We need to have a reasonable concern for what is coming toward us, but we do not need to remain in a state of catatonia because of our concern about things that have not happened yet and may not ever happen.
Often, as the paralyzing possibilities of the future confront us, we confound ourselves with questions that begin with the phrase: What if . . .?”
A friend confided in me her concern about a proposed marriage. “My parents divorced. My brother has been divorced twice. What if I get married and end up the same way?
I counseled with a young man who was contemplating missionary service for the Church, but who was terrified that his girlfriend would not wait for him for two years. “What if she marries someone else while I am away?”
Another young man agonized over the possibility that the offered scholarship to play basketball at a prestigious university would be withdrawn if he tried to defer his acceptance while he served as a missionary for two years in Tennessee. What if I lose this wonderful opportunity while I serve the Lord?
A group of young people delayed departure for a gathering of young adults at a religious meeting because of the weather forecast. “What if the snow comes while we are on the road or at the meeting?” I attended that gathering. In fact I was the speaker. The snows did come and the weather was awful, but the man who conducted the meeting honored the large crowd who attended by saying, “Congratulations to you for not letting the weather control your life.”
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<hr class=’system-pagebreak’ /><hr class=’system-pagebreak’ />0001pt; line-height: 150%; text-align: left;”>The Lord gave his own brief version of the Fox River story in Matthew 6: “Take therefore no thought for the morrow: for the morrow shall take thought for the things of itself. Sufficient unto the day is the evil thereof” (Matthew 6:34).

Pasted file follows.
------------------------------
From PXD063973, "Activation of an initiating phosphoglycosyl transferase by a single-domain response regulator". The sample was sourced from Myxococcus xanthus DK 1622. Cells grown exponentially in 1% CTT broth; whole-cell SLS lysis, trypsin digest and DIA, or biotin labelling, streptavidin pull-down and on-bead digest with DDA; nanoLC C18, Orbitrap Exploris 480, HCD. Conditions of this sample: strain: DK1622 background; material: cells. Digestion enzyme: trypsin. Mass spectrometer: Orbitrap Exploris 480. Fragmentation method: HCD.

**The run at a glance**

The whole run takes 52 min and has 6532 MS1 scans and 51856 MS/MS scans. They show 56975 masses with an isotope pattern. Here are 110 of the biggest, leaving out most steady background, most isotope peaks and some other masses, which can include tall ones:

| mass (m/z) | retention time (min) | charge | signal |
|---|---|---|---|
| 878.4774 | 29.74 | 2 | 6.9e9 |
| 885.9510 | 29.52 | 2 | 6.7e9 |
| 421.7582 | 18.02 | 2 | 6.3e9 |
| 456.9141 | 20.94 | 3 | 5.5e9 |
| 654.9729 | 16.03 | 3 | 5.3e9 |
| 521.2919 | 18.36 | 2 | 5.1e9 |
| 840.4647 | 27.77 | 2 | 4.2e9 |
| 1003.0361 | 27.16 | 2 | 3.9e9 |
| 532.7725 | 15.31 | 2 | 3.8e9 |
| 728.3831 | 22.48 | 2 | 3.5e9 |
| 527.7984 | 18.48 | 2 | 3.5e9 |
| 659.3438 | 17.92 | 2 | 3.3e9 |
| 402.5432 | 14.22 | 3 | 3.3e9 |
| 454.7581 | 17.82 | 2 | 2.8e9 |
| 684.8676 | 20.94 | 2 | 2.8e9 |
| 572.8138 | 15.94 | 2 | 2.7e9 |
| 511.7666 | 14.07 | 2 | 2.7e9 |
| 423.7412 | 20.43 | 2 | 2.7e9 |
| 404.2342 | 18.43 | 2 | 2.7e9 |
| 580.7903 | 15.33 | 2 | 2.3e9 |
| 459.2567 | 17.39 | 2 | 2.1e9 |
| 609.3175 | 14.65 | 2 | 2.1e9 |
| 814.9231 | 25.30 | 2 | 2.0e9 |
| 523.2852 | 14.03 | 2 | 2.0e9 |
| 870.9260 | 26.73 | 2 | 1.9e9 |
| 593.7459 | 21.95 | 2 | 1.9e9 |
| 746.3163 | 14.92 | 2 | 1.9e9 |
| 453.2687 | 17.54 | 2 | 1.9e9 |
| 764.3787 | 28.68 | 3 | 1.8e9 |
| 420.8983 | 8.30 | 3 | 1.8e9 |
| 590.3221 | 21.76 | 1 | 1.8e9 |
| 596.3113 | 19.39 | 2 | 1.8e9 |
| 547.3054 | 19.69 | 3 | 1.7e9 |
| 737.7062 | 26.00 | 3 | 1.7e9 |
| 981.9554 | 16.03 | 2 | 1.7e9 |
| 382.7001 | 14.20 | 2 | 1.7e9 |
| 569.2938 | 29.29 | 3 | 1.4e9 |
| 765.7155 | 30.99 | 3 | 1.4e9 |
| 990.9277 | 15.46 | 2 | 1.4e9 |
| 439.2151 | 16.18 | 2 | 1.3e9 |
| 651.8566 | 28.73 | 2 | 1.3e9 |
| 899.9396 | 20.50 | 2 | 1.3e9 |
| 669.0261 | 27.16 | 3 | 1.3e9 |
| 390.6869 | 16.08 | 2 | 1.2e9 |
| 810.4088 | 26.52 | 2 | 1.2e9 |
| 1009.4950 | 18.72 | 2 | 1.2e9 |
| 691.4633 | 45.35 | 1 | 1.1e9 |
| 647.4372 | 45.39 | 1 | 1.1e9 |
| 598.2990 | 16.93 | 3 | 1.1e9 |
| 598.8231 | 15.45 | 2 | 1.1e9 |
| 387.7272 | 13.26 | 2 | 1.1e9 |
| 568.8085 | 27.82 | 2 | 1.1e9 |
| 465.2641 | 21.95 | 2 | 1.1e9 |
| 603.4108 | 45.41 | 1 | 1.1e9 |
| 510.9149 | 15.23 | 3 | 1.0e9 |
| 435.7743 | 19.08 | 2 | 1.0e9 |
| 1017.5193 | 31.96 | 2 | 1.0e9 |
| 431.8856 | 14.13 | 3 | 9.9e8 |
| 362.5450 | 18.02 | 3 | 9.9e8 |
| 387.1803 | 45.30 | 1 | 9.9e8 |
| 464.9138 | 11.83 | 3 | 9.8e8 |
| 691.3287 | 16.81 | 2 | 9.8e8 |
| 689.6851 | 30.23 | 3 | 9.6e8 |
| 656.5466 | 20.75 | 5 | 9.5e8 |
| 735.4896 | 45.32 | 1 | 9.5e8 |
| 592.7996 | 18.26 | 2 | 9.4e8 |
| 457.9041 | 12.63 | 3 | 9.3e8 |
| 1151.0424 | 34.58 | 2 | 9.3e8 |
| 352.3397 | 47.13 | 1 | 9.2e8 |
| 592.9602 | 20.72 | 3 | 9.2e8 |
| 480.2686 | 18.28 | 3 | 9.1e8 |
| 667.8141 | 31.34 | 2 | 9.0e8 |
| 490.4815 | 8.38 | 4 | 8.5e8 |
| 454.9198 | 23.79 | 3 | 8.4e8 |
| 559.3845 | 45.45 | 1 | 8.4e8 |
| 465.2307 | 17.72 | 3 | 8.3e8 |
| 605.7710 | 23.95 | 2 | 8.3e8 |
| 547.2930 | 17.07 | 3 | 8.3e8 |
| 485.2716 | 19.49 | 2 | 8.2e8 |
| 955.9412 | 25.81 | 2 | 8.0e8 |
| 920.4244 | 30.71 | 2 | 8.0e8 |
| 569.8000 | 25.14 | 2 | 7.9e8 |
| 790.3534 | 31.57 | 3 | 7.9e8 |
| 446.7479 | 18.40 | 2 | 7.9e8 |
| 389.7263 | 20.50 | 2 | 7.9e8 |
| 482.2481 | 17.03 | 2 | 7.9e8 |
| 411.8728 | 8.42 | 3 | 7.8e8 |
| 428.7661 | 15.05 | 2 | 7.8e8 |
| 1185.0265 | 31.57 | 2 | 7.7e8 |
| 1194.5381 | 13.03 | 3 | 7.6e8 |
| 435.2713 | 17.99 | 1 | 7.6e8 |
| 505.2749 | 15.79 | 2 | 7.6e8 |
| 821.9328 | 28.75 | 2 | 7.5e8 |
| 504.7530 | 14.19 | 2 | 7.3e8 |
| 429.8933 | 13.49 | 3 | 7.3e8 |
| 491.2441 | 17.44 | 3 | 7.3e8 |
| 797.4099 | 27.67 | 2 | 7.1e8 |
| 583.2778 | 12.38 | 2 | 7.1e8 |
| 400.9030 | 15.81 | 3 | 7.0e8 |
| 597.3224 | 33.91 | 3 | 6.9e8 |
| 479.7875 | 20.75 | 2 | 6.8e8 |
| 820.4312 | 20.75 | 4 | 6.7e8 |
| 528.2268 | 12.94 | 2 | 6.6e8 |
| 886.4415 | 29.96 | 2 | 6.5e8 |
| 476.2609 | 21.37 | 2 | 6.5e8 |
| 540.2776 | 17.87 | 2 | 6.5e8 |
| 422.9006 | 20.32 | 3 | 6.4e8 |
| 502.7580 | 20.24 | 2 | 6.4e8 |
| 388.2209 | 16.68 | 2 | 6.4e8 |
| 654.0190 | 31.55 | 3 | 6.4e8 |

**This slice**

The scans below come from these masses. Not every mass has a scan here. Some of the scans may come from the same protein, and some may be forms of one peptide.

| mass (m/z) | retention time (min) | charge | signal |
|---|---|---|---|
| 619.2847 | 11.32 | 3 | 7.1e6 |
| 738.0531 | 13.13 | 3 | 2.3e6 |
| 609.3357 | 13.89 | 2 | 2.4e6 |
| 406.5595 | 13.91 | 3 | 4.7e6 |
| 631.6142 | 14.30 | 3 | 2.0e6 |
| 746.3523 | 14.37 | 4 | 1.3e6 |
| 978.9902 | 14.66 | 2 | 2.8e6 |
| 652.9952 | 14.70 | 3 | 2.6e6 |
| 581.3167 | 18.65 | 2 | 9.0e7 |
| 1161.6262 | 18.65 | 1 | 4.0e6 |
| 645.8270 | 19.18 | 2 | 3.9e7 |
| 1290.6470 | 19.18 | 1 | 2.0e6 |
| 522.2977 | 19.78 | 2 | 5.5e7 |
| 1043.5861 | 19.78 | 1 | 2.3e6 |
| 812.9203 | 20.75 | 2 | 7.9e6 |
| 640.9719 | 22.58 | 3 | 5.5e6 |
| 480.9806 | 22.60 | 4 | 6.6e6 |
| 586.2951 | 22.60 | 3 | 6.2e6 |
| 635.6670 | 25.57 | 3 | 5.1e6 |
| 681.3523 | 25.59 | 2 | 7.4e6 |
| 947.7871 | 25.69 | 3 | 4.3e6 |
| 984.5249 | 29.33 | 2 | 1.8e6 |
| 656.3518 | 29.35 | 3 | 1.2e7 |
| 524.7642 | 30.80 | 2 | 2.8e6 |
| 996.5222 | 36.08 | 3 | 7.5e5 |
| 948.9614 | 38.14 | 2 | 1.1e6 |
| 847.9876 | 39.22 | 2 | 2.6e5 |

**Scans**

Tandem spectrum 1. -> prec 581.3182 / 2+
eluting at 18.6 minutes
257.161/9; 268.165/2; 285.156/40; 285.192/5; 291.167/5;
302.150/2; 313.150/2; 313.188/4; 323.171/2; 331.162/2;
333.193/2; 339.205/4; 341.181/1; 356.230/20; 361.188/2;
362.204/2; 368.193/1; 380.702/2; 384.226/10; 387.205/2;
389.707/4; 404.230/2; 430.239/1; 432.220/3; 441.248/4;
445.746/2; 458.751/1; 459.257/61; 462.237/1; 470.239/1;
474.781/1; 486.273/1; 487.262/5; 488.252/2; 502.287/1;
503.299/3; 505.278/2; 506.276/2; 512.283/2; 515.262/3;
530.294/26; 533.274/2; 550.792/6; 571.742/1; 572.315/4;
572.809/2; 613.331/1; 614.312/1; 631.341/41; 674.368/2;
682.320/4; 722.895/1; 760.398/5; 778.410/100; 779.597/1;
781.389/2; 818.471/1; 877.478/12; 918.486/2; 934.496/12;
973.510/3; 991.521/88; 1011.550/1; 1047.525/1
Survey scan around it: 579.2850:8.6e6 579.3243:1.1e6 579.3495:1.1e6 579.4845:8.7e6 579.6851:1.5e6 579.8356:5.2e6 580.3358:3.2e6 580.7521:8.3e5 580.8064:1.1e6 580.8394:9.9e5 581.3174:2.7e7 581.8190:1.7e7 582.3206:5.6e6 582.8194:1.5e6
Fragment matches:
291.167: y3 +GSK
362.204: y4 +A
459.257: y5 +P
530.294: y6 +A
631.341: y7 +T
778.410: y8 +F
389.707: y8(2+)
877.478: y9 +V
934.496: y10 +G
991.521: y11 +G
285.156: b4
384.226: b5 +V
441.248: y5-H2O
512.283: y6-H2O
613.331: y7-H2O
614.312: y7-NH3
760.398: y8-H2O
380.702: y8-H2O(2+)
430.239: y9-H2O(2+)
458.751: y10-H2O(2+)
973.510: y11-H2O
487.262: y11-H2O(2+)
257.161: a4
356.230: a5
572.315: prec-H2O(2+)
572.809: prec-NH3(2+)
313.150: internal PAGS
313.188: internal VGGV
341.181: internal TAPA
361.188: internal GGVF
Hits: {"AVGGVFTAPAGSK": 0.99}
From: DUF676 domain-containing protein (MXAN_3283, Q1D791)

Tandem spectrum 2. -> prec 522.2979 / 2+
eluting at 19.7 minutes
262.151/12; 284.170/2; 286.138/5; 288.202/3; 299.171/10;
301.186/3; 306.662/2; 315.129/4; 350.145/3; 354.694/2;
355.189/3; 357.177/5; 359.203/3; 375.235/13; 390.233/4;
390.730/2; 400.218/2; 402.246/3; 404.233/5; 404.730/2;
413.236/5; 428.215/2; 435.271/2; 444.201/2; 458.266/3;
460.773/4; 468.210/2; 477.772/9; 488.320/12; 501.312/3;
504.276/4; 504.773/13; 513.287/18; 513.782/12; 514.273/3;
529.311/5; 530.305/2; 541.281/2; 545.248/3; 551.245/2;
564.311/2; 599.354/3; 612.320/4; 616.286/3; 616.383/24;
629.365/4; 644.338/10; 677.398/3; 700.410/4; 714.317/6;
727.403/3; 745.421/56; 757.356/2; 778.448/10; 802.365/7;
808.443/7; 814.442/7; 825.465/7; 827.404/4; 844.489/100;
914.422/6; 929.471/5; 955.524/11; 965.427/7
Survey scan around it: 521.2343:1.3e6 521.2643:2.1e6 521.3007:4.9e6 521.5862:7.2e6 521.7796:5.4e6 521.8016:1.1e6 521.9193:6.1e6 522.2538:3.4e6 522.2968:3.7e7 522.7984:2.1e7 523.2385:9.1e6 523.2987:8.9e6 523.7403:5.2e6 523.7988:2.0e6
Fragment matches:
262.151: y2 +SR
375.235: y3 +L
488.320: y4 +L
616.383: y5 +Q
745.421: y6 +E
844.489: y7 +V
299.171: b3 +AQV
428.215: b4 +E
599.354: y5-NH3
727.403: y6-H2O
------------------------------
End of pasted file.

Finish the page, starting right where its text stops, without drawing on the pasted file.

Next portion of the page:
One of my favorite Biblical illustrations of this principle comes from Luke 5.
Jesus was preaching by the Lake of Gennesaret one morning, but the multitude of people who wanted to hear was so anxious to be near him that he left the coastline and entered a nearby boat belonging to Simon Peter and his partners. The fishermen had completed their work for the night without success and were washing their nets. He had the boat moved a short distance from the beach and spoke from there. When he was finished speaking,
“He said unto Simon, Launch out into the deep, and let down your nets for a draught. And Simon answering said unto him, Master, we have toiled all the night, and have taken nothing” (Luke 5:4,5).
Peter or one of his partners might have said-indeed we might have expected one of them to say, “Lord, we are fishermen by profession, and we spent all night on the water. We do not have a single fish to show for our labors. What if we make another trip onto the lake and have similar results?” But Peter and his fellow fishermen knew who was speaking to them, and they understood the principle of the Fox River. Peter mentioned his unproductive night and then said,
“Nevertheless at thy word I will let down the net. And when they had this done, they inclosed a great multitude of fishes: and their net brake” (Luke 5:4-6).
This is the lesson. When we are inclined to deal with an uncertain future by saying “What if . . .” we need to remember that we never need to cross the Fox River until we get to it. When we are counseled to return to the fishing grounds, we need to do so at once and let down the nets again, regardless of what has happened in the past.